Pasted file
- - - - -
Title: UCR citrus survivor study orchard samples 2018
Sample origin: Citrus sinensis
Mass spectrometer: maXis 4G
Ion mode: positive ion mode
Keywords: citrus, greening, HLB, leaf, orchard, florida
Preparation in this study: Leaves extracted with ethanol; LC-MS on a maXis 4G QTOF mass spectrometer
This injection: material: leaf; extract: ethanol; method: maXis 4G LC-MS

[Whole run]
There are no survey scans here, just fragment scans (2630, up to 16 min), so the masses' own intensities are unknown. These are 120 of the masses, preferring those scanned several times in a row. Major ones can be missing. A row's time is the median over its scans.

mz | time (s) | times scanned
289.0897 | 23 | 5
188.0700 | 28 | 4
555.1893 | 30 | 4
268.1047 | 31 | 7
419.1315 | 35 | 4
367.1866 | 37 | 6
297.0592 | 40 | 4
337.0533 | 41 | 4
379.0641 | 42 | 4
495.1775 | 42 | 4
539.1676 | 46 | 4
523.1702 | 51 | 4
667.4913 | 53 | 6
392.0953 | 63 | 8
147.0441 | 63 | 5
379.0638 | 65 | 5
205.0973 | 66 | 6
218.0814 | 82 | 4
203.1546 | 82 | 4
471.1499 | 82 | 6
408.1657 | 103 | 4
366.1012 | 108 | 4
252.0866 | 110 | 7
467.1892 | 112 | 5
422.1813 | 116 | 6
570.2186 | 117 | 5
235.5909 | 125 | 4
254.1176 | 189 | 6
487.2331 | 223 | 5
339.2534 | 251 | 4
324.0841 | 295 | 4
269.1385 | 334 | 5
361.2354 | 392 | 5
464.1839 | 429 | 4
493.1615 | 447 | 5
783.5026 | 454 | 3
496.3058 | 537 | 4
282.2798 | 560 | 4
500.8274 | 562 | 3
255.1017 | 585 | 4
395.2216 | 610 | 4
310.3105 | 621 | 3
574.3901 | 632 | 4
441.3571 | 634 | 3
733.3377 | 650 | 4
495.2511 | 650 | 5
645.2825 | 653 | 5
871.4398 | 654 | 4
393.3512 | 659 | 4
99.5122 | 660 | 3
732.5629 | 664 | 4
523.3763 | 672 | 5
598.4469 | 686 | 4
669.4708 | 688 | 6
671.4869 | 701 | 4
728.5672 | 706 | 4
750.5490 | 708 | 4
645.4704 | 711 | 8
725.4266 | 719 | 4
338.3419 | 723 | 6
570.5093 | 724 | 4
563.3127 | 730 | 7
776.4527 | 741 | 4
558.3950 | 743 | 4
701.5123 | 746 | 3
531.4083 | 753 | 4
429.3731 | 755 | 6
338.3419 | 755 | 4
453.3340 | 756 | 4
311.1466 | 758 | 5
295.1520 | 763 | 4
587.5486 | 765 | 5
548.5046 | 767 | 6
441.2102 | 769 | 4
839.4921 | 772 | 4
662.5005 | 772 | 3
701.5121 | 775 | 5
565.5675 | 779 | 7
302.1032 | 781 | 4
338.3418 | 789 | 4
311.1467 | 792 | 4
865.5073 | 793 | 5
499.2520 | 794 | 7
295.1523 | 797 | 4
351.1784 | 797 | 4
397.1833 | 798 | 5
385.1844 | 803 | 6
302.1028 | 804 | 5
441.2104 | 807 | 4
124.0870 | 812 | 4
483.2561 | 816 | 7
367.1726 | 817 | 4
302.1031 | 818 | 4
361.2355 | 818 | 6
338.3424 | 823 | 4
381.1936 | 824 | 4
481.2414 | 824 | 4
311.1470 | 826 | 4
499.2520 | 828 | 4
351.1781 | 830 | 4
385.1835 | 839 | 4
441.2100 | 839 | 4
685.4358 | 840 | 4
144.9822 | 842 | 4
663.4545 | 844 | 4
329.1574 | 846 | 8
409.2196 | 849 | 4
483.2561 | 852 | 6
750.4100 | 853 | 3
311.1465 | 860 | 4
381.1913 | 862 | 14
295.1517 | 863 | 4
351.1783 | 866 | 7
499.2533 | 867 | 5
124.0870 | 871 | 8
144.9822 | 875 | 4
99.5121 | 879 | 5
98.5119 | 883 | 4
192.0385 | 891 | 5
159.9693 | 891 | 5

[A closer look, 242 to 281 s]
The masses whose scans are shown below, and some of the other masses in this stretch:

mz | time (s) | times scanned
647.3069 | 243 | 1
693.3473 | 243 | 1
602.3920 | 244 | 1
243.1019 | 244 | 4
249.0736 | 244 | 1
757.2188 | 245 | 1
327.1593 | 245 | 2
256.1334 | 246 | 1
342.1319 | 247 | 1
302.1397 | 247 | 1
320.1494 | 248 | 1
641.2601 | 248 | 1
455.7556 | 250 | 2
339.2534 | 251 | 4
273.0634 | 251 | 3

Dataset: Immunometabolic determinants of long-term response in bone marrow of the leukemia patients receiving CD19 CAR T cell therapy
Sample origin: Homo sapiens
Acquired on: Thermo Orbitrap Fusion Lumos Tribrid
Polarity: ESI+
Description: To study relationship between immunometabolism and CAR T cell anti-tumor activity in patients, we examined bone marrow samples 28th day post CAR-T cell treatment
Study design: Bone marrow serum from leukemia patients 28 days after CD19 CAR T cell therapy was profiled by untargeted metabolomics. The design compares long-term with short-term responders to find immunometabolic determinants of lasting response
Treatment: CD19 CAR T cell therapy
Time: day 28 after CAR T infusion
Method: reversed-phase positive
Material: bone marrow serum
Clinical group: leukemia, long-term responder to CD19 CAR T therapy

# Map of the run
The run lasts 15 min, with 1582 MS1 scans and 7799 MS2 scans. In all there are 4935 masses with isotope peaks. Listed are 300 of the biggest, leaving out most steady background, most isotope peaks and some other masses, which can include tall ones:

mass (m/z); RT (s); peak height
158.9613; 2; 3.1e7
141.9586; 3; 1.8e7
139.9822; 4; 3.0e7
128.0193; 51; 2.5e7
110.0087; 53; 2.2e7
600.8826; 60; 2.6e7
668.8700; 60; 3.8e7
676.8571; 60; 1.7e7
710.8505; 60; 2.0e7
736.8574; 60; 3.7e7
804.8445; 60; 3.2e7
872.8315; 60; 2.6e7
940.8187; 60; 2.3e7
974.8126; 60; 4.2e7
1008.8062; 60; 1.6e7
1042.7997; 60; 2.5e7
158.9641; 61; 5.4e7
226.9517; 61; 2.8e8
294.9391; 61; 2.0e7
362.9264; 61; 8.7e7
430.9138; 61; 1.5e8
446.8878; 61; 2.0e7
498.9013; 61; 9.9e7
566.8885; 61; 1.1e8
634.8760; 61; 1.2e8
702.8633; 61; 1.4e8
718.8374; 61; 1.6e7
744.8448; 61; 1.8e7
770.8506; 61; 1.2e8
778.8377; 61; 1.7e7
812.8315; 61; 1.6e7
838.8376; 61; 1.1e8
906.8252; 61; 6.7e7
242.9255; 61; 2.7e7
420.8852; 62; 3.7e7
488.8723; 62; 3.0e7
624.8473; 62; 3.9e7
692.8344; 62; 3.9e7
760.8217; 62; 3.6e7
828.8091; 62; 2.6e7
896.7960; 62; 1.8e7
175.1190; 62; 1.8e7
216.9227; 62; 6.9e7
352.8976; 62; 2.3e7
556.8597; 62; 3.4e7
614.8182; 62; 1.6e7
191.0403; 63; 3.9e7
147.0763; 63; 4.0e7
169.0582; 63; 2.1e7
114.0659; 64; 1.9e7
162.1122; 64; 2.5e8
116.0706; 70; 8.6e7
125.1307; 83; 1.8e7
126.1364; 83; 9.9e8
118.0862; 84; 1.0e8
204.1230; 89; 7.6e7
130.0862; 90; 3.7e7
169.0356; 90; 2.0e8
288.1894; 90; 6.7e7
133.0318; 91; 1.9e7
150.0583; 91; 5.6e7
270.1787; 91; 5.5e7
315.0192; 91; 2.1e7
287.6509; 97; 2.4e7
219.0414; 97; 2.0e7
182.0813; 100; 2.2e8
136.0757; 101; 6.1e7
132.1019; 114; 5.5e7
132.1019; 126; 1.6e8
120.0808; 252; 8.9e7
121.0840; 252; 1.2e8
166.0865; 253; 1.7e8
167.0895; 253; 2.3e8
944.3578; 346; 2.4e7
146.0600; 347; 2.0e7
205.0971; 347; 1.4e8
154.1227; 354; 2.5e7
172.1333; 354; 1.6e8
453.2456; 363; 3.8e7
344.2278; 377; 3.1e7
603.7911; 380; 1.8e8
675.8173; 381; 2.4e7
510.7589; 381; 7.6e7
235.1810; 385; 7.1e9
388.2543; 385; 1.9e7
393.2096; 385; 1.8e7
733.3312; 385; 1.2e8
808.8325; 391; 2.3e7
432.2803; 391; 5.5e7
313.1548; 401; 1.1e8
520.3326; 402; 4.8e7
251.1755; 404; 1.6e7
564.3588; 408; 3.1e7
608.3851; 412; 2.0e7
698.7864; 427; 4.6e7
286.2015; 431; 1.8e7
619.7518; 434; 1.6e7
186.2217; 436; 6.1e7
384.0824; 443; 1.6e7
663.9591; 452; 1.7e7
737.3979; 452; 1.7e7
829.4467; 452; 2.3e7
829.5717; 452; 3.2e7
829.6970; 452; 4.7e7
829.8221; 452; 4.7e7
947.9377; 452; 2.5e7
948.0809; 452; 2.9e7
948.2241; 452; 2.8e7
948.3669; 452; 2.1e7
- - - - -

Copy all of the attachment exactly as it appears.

Title: UCR citrus survivor study orchard samples 2018
Sample origin: Citrus sinensis
Mass spectrometer: maXis 4G
Ion mode: positive ion mode
Keywords: citrus, greening, HLB, leaf, orchard, florida
Preparation in this study: Leaves extracted with ethanol; LC-MS on a maXis 4G QTOF mass spectrometer
This injection: material: leaf; extract: ethanol; method: maXis 4G LC-MS

[Whole run]
There are no survey scans here, just fragment scans (2630, up to 16 min), so the masses' own intensities are unknown. These are 120 of the masses, preferring those scanned several times in a row. Major ones can be missing. A row's time is the median over its scans.

mz | time (s) | times scanned
289.0897 | 23 | 5
188.0700 | 28 | 4
555.1893 | 30 | 4
268.1047 | 31 | 7
419.1315 | 35 | 4
367.1866 | 37 | 6
297.0592 | 40 | 4
337.0533 | 41 | 4
379.0641 | 42 | 4
495.1775 | 42 | 4
539.1676 | 46 | 4
523.1702 | 51 | 4
667.4913 | 53 | 6
392.0953 | 63 | 8
147.0441 | 63 | 5
379.0638 | 65 | 5
205.0973 | 66 | 6
218.0814 | 82 | 4
203.1546 | 82 | 4
471.1499 | 82 | 6
408.1657 | 103 | 4
366.1012 | 108 | 4
252.0866 | 110 | 7
467.1892 | 112 | 5
422.1813 | 116 | 6
570.2186 | 117 | 5
235.5909 | 125 | 4
254.1176 | 189 | 6
487.2331 | 223 | 5
339.2534 | 251 | 4
324.0841 | 295 | 4
269.1385 | 334 | 5
361.2354 | 392 | 5
464.1839 | 429 | 4
493.1615 | 447 | 5
783.5026 | 454 | 3
496.3058 | 537 | 4
282.2798 | 560 | 4
500.8274 | 562 | 3
255.1017 | 585 | 4
395.2216 | 610 | 4
310.3105 | 621 | 3
574.3901 | 632 | 4
441.3571 | 634 | 3
733.3377 | 650 | 4
495.2511 | 650 | 5
645.2825 | 653 | 5
871.4398 | 654 | 4
393.3512 | 659 | 4
99.5122 | 660 | 3
732.5629 | 664 | 4
523.3763 | 672 | 5
598.4469 | 686 | 4
669.4708 | 688 | 6
671.4869 | 701 | 4
728.5672 | 706 | 4
750.5490 | 708 | 4
645.4704 | 711 | 8
725.4266 | 719 | 4
338.3419 | 723 | 6
570.5093 | 724 | 4
563.3127 | 730 | 7
776.4527 | 741 | 4
558.3950 | 743 | 4
701.5123 | 746 | 3
531.4083 | 753 | 4
429.3731 | 755 | 6
338.3419 | 755 | 4
453.3340 | 756 | 4
311.1466 | 758 | 5
295.1520 | 763 | 4
587.5486 | 765 | 5
548.5046 | 767 | 6
441.2102 | 769 | 4
839.4921 | 772 | 4
662.5005 | 772 | 3
701.5121 | 775 | 5
565.5675 | 779 | 7
302.1032 | 781 | 4
338.3418 | 789 | 4
311.1467 | 792 | 4
865.5073 | 793 | 5
499.2520 | 794 | 7
295.1523 | 797 | 4
351.1784 | 797 | 4
397.1833 | 798 | 5
385.1844 | 803 | 6
302.1028 | 804 | 5
441.2104 | 807 | 4
124.0870 | 812 | 4
483.2561 | 816 | 7
367.1726 | 817 | 4
302.1031 | 818 | 4
361.2355 | 818 | 6
338.3424 | 823 | 4
381.1936 | 824 | 4
481.2414 | 824 | 4
311.1470 | 826 | 4
499.2520 | 828 | 4
351.1781 | 830 | 4
385.1835 | 839 | 4
441.2100 | 839 | 4
685.4358 | 840 | 4
144.9822 | 842 | 4
663.4545 | 844 | 4
329.1574 | 846 | 8
409.2196 | 849 | 4
483.2561 | 852 | 6
750.4100 | 853 | 3
311.1465 | 860 | 4
381.1913 | 862 | 14
295.1517 | 863 | 4
351.1783 | 866 | 7
499.2533 | 867 | 5
124.0870 | 871 | 8
144.9822 | 875 | 4
99.5121 | 879 | 5
98.5119 | 883 | 4
192.0385 | 891 | 5
159.9693 | 891 | 5

[A closer look, 242 to 281 s]
The masses whose scans are shown below, and some of the other masses in this stretch:

mz | time (s) | times scanned
647.3069 | 243 | 1
693.3473 | 243 | 1
602.3920 | 244 | 1
243.1019 | 244 | 4
249.0736 | 244 | 1
757.2188 | 245 | 1
327.1593 | 245 | 2
256.1334 | 246 | 1
342.1319 | 247 | 1
302.1397 | 247 | 1
320.1494 | 248 | 1
641.2601 | 248 | 1
455.7556 | 250 | 2
339.2534 | 251 | 4
273.0634 | 251 | 3

Dataset: Immunometabolic determinants of long-term response in bone marrow of the leukemia patients receiving CD19 CAR T cell therapy
Sample origin: Homo sapiens
Acquired on: Thermo Orbitrap Fusion Lumos Tribrid
Polarity: ESI+
Description: To study relationship between immunometabolism and CAR T cell anti-tumor activity in patients, we examined bone marrow samples 28th day post CAR-T cell treatment
Study design: Bone marrow serum from leukemia patients 28 days after CD19 CAR T cell therapy was profiled by untargeted metabolomics. The design compares long-term with short-term responders to find immunometabolic determinants of lasting response
Treatment: CD19 CAR T cell therapy
Time: day 28 after CAR T infusion
Method: reversed-phase positive
Material: bone marrow serum
Clinical group: leukemia, long-term responder to CD19 CAR T therapy

# Map of the run
The run lasts 15 min, with 1582 MS1 scans and 7799 MS2 scans. In all there are 4935 masses with isotope peaks. Listed are 300 of the biggest, leaving out most steady background, most isotope peaks and some other masses, which can include tall ones:

mass (m/z); RT (s); peak height
158.9613; 2; 3.1e7
141.9586; 3; 1.8e7
139.9822; 4; 3.0e7
128.0193; 51; 2.5e7
110.0087; 53; 2.2e7
600.8826; 60; 2.6e7
668.8700; 60; 3.8e7
676.8571; 60; 1.7e7
710.8505; 60; 2.0e7
736.8574; 60; 3.7e7
804.8445; 60; 3.2e7
872.8315; 60; 2.6e7
940.8187; 60; 2.3e7
974.8126; 60; 4.2e7
1008.8062; 60; 1.6e7
1042.7997; 60; 2.5e7
158.9641; 61; 5.4e7
226.9517; 61; 2.8e8
294.9391; 61; 2.0e7
362.9264; 61; 8.7e7
430.9138; 61; 1.5e8
446.8878; 61; 2.0e7
498.9013; 61; 9.9e7
566.8885; 61; 1.1e8
634.8760; 61; 1.2e8
702.8633; 61; 1.4e8
718.8374; 61; 1.6e7
744.8448; 61; 1.8e7
770.8506; 61; 1.2e8
778.8377; 61; 1.7e7
812.8315; 61; 1.6e7
838.8376; 61; 1.1e8
906.8252; 61; 6.7e7
242.9255; 61; 2.7e7
420.8852; 62; 3.7e7
488.8723; 62; 3.0e7
624.8473; 62; 3.9e7
692.8344; 62; 3.9e7
760.8217; 62; 3.6e7
828.8091; 62; 2.6e7
896.7960; 62; 1.8e7
175.1190; 62; 1.8e7
216.9227; 62; 6.9e7
352.8976; 62; 2.3e7
556.8597; 62; 3.4e7
614.8182; 62; 1.6e7
191.0403; 63; 3.9e7
147.0763; 63; 4.0e7
169.0582; 63; 2.1e7
114.0659; 64; 1.9e7
162.1122; 64; 2.5e8
116.0706; 70; 8.6e7
125.1307; 83; 1.8e7
126.1364; 83; 9.9e8
118.0862; 84; 1.0e8
204.1230; 89; 7.6e7
130.0862; 90; 3.7e7
169.0356; 90; 2.0e8
288.1894; 90; 6.7e7
133.0318; 91; 1.9e7
150.0583; 91; 5.6e7
270.1787; 91; 5.5e7
315.0192; 91; 2.1e7
287.6509; 97; 2.4e7
219.0414; 97; 2.0e7
182.0813; 100; 2.2e8
136.0757; 101; 6.1e7
132.1019; 114; 5.5e7
132.1019; 126; 1.6e8
120.0808; 252; 8.9e7
121.0840; 252; 1.2e8
166.0865; 253; 1.7e8
167.0895; 253; 2.3e8
944.3578; 346; 2.4e7
146.0600; 347; 2.0e7
205.0971; 347; 1.4e8
154.1227; 354; 2.5e7
172.1333; 354; 1.6e8
453.2456; 363; 3.8e7
344.2278; 377; 3.1e7
603.7911; 380; 1.8e8
675.8173; 381; 2.4e7
510.7589; 381; 7.6e7
235.1810; 385; 7.1e9
388.2543; 385; 1.9e7
393.2096; 385; 1.8e7
733.3312; 385; 1.2e8
808.8325; 391; 2.3e7
432.2803; 391; 5.5e7
313.1548; 401; 1.1e8
520.3326; 402; 4.8e7
251.1755; 404; 1.6e7
564.3588; 408; 3.1e7
608.3851; 412; 2.0e7
698.7864; 427; 4.6e7
286.2015; 431; 1.8e7
619.7518; 434; 1.6e7
186.2217; 436; 6.1e7
384.0824; 443; 1.6e7
663.9591; 452; 1.7e7
737.3979; 452; 1.7e7
829.4467; 452; 2.3e7
829.5717; 452; 3.2e7
829.6970; 452; 4.7e7
829.8221; 452; 4.7e7
947.9377; 452; 2.5e7
948.0809; 452; 2.9e7
948.2241; 452; 2.8e7
948.3669; 452; 2.1e7